Sometimes eating isn't as much about the food as it is about the experience. There are places one can sit and feel, almost through osmosis, the history of a place—the dramas, dreams and disappointments of those who have walked through its doors. The Legal Tender Saloon and Eating House in Lamy is just that sort of place.
Home to the closest national train stop to Santa Fe, Lamy was once one of the main gateways to the exotic American Southwest. Entrepreneur Fred Harvey took advantage, setting up one of his many Harvey Houses to provide weary travelers with options for food, rest and souvenir shopping. At its peak, Harvey's hospitality empire consisted of 84 Harvey Houses, but that was a long time ago and, over the years, many of these now historic buildings have fallen into ruin.
Thanks to modern day entrepreneurs such as Allan Affeldt, their history is -being reclaimed. Affeldt, along with wife Tina Mion, is well-known for his -restorations of Harvey's classic railroad hotels including La Posada, an 80,000-square-foot historic hotel in Winslow, AZ and the recently reopened Castañeda Hotel in Las Vegas, New Mexico. Affelt's latest passion project is the Legal Tender Saloon & Eating House (151 Old Lamy Trail, Lamy, 466-1650). Originally constructed in 1881, the building was added to the National Register of Historic Places in 2006, and has been used on and off as a restaurant over the years. Affeldt, in partnership with Murphy O'Brien, who also owns Cafe Fina, now have the Legal Tender's doors once again open for patronage on Friday, Saturday and Sunday nights from 5:30-9 pm.
On a recent Friday night, old Lamy was newly abustle with action, cars jockeying for slots in the packed parking lots of the Legal Tender and the adjacent Lamy Train Depot. Still a working Amtrak station, the Depot also houses a Chili Line Brewing taproom, Harvey's Cafe and El Ortiz Gallery. My friend and I hustled through the cold night and into the front entrance of Legal Tender. We were transported immediately to another place and time. Wide-eyed, we took in the impressive oak bar that dominates the bar room. Imported from Germany in 1884, it's a true masterpiece of fine craftsmanship that sets the tone for the dining experience; you almost expect a time portal to suddenly whirl around you and pop you out in a saloon with lively music, dusty adventurers and curvy Harvey girls.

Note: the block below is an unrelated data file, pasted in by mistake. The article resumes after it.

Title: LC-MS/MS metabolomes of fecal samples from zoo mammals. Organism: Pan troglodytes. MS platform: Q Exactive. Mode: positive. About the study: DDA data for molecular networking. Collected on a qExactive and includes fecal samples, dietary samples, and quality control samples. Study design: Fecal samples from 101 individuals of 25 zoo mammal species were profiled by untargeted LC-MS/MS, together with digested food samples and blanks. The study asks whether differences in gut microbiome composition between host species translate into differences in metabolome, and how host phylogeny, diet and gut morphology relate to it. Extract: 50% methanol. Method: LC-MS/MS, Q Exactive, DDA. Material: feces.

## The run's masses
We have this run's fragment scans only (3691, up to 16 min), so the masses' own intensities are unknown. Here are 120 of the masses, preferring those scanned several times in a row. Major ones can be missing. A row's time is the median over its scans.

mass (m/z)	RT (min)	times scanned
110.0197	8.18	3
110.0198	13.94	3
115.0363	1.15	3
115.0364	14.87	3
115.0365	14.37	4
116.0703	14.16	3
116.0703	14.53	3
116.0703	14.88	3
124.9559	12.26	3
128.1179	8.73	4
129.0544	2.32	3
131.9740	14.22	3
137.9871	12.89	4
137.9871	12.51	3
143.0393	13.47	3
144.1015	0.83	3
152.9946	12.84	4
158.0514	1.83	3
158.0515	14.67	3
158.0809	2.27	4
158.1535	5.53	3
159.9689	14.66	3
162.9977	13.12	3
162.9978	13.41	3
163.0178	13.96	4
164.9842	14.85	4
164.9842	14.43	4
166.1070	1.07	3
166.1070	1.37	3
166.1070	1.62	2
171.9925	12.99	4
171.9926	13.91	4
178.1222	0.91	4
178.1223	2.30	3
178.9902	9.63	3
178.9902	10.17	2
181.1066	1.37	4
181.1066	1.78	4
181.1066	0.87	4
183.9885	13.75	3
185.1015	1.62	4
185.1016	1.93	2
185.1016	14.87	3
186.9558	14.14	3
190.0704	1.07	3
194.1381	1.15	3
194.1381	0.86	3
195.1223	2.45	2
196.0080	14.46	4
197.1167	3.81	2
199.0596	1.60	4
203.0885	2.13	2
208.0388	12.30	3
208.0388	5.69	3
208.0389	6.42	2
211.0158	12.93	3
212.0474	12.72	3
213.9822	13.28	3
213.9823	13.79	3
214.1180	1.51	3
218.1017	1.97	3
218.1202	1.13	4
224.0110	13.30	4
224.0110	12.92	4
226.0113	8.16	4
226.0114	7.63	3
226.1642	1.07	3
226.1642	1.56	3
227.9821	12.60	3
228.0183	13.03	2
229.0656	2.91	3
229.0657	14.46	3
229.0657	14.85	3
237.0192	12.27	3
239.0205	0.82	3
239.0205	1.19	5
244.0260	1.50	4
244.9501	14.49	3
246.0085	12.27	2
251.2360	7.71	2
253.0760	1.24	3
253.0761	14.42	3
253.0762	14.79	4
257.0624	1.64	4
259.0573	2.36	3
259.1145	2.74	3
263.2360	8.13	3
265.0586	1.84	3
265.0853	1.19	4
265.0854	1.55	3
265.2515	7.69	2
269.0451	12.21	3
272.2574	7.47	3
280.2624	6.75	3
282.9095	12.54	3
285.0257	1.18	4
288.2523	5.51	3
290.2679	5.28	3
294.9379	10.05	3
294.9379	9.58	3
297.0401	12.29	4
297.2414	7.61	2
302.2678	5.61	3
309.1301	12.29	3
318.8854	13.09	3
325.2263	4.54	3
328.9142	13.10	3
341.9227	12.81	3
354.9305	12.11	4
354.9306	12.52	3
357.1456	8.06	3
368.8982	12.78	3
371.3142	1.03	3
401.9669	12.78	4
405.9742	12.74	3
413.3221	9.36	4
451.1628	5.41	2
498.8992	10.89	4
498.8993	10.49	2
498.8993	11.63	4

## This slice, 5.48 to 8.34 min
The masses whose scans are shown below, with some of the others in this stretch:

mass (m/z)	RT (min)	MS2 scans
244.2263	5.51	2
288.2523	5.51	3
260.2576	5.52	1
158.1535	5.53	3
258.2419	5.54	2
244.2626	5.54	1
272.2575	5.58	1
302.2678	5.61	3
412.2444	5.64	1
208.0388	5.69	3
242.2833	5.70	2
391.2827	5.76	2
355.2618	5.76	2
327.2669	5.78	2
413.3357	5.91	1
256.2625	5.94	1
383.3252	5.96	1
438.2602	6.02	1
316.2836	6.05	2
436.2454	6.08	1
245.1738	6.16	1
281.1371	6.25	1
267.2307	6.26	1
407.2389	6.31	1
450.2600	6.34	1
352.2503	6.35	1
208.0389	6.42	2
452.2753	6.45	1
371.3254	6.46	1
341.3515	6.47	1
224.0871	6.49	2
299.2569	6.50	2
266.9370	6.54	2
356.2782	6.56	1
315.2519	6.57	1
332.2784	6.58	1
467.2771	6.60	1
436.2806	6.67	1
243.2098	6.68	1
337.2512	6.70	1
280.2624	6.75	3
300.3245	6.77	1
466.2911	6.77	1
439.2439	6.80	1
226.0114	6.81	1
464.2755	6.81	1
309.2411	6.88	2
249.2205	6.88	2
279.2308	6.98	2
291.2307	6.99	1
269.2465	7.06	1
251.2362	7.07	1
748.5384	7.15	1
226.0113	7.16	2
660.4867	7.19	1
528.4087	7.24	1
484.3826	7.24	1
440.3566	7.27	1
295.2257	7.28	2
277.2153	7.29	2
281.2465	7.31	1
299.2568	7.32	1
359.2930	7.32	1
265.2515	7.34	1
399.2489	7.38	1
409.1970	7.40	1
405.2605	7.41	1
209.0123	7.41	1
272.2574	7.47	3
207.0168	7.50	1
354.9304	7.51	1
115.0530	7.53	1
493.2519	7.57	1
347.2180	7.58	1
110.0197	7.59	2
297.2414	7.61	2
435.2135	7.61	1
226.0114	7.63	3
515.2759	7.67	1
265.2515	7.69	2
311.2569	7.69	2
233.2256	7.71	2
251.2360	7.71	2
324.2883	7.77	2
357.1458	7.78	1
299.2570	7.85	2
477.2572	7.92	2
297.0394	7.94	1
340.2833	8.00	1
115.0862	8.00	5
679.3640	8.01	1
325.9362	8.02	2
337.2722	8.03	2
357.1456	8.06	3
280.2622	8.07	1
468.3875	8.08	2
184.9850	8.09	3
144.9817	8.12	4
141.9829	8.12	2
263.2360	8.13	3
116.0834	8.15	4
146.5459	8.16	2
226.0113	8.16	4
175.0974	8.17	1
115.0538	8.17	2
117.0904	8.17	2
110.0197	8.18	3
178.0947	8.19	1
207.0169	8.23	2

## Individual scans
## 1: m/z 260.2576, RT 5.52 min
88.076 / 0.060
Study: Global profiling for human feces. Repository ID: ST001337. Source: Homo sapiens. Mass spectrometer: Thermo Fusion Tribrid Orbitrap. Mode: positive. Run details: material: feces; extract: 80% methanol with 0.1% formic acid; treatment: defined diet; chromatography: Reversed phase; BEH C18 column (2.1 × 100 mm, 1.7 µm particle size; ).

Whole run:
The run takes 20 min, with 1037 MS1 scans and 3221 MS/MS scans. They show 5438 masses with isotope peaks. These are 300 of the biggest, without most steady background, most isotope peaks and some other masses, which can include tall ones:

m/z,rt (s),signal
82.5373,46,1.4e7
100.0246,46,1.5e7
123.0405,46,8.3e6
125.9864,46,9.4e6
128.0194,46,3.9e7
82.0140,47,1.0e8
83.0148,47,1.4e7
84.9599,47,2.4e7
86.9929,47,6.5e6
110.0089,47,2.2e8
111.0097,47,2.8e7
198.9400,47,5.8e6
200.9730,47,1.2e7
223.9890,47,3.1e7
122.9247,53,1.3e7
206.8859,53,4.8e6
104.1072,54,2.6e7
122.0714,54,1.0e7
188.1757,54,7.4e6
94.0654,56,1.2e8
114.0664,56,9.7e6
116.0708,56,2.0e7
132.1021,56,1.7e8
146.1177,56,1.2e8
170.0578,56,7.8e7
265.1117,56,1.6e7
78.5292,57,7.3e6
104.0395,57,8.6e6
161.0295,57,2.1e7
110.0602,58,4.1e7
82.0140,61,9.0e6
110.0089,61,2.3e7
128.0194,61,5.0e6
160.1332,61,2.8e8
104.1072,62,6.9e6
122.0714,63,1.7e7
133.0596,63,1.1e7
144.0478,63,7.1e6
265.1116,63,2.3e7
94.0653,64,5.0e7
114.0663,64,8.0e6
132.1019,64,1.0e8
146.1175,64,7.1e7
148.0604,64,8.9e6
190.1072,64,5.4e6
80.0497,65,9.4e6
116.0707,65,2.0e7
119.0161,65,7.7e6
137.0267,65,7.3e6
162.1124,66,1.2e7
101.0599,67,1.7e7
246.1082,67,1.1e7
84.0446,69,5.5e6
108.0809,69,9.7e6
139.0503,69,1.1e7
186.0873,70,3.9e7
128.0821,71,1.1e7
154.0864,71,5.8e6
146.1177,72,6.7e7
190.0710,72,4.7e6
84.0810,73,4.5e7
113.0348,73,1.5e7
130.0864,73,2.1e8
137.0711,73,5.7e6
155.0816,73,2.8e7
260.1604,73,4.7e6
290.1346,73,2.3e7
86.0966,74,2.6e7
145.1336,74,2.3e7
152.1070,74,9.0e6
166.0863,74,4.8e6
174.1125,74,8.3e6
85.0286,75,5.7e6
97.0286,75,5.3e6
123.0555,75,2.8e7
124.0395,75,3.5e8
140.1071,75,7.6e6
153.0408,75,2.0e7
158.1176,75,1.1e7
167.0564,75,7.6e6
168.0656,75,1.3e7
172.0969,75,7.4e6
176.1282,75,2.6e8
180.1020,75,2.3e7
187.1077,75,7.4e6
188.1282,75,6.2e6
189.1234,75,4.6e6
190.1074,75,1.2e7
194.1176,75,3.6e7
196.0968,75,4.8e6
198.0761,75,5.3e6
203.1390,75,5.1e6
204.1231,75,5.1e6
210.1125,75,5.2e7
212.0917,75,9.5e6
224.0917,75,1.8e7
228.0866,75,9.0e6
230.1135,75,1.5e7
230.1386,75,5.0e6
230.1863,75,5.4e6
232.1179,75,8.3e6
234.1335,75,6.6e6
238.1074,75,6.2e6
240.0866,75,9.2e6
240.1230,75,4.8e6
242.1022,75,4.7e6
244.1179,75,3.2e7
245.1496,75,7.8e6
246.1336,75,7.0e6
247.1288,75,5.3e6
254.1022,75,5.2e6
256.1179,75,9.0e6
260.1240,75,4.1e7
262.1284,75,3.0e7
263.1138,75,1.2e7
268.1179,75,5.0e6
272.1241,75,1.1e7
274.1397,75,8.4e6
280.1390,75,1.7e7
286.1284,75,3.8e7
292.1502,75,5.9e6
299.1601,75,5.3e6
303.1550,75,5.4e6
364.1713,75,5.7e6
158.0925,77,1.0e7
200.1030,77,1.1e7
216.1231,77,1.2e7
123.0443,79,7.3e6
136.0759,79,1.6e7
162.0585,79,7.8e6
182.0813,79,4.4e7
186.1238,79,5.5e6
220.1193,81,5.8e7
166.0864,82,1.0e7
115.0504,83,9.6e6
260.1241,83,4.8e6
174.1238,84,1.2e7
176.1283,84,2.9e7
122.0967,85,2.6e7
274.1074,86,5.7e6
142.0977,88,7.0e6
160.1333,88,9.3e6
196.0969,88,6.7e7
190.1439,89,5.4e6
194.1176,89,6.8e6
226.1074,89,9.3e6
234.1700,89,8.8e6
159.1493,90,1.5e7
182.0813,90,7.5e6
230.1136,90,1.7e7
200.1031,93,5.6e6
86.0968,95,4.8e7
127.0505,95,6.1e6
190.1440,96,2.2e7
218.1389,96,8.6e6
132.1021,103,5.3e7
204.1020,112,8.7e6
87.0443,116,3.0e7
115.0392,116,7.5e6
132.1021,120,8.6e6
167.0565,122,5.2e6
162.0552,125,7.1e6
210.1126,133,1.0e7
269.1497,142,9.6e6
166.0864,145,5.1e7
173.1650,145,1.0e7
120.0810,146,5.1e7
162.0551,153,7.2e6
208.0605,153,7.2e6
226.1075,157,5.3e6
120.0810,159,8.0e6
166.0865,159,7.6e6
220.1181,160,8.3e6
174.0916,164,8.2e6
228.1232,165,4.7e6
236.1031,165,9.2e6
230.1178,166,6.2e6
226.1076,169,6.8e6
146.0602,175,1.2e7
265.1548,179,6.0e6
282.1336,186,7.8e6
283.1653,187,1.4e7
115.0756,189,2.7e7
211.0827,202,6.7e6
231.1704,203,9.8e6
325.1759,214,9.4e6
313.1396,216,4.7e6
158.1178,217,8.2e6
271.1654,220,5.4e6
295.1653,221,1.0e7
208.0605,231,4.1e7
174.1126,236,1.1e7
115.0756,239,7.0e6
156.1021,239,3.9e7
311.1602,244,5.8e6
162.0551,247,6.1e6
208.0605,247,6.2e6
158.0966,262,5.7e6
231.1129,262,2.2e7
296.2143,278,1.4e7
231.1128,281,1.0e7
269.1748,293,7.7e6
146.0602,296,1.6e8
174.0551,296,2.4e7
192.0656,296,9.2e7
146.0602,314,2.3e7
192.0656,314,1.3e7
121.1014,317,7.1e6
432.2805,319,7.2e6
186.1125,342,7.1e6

The menu at the Legal Tender also harkened back to those olden days, purposefully compact and reflecting the traditional options of a typical Harvey House stop—unfinicky dishes highlighting regional American cuisines. The bar menu has just six wines, one sparkling, six draft beers and four old-school "fortified beverages," aka cocktails. Asked whether it was possible to order an off-menu cocktail, our server seemed a bit taken aback. It was just a Manhattan, but he said he'd need to ask the bar if they knew how to make one. We got a giggle out of that as we had noted upon entry that the bar was staffed by some of the area's more experienced mixologists.
As we waited for our cocktails, a man stopped by our table and recommended we try the pan-fried chicken liver with onions ($10) and the pecan smoked ribs ($12). I'm not a liver and onions girl, but the pleasant smell of BBQ that permeated the dining room was enough to know those were likely worth the recommendation. Nevertheless, he had us at his third suggestion, the onion rings, claiming theirs were the best he'd ever had. "And I'm old, so I know what I'm talking about," he added.
We started with the corn chowder ($9) and wedge salad ($10). The chowder was solid, rich and nicely seasoned and with a healthy dose of chewy potatoes and crunchy, fresh corn. I knew it was fresh because here and there also appeared a fine thread of cornsilk to remind me. The wedge salad was as expected, a full quarter head of crispy iceberg lettuce topped with an extremely generous pour of dressing, in this case a garlicky green goddess, offered in place of odiferous blue cheese.
The onion rings ($6) were served shoestring-style with a salty, crispy batter and tangy chipotle ketchup; we kept revisiting them even after we were full. To balance those out with something healthy we opted for the sautéed carrots with mint ($6) along with a creamy polenta ($8). Neither was a spectacular preparation, the carrots a bit overcooked, the polenta pedestrian. The poached shrimp roll ($16), on the other hand, was an interesting choice. How bread can stay crispy when cradling a hefty load of beautifully butter-poached shrimp is beyond me, but somehow it did. The accompanying slaw wasn't much on its own but was a nice companion to the tender shrimp, adding texture and mellowing the copious amount of rich butter.
Overall, a meal at the Legal Tender is absolutely worth the short jaunt out to Lamy. It is history come to life; good food for the eyes, imagination and, of course, belly.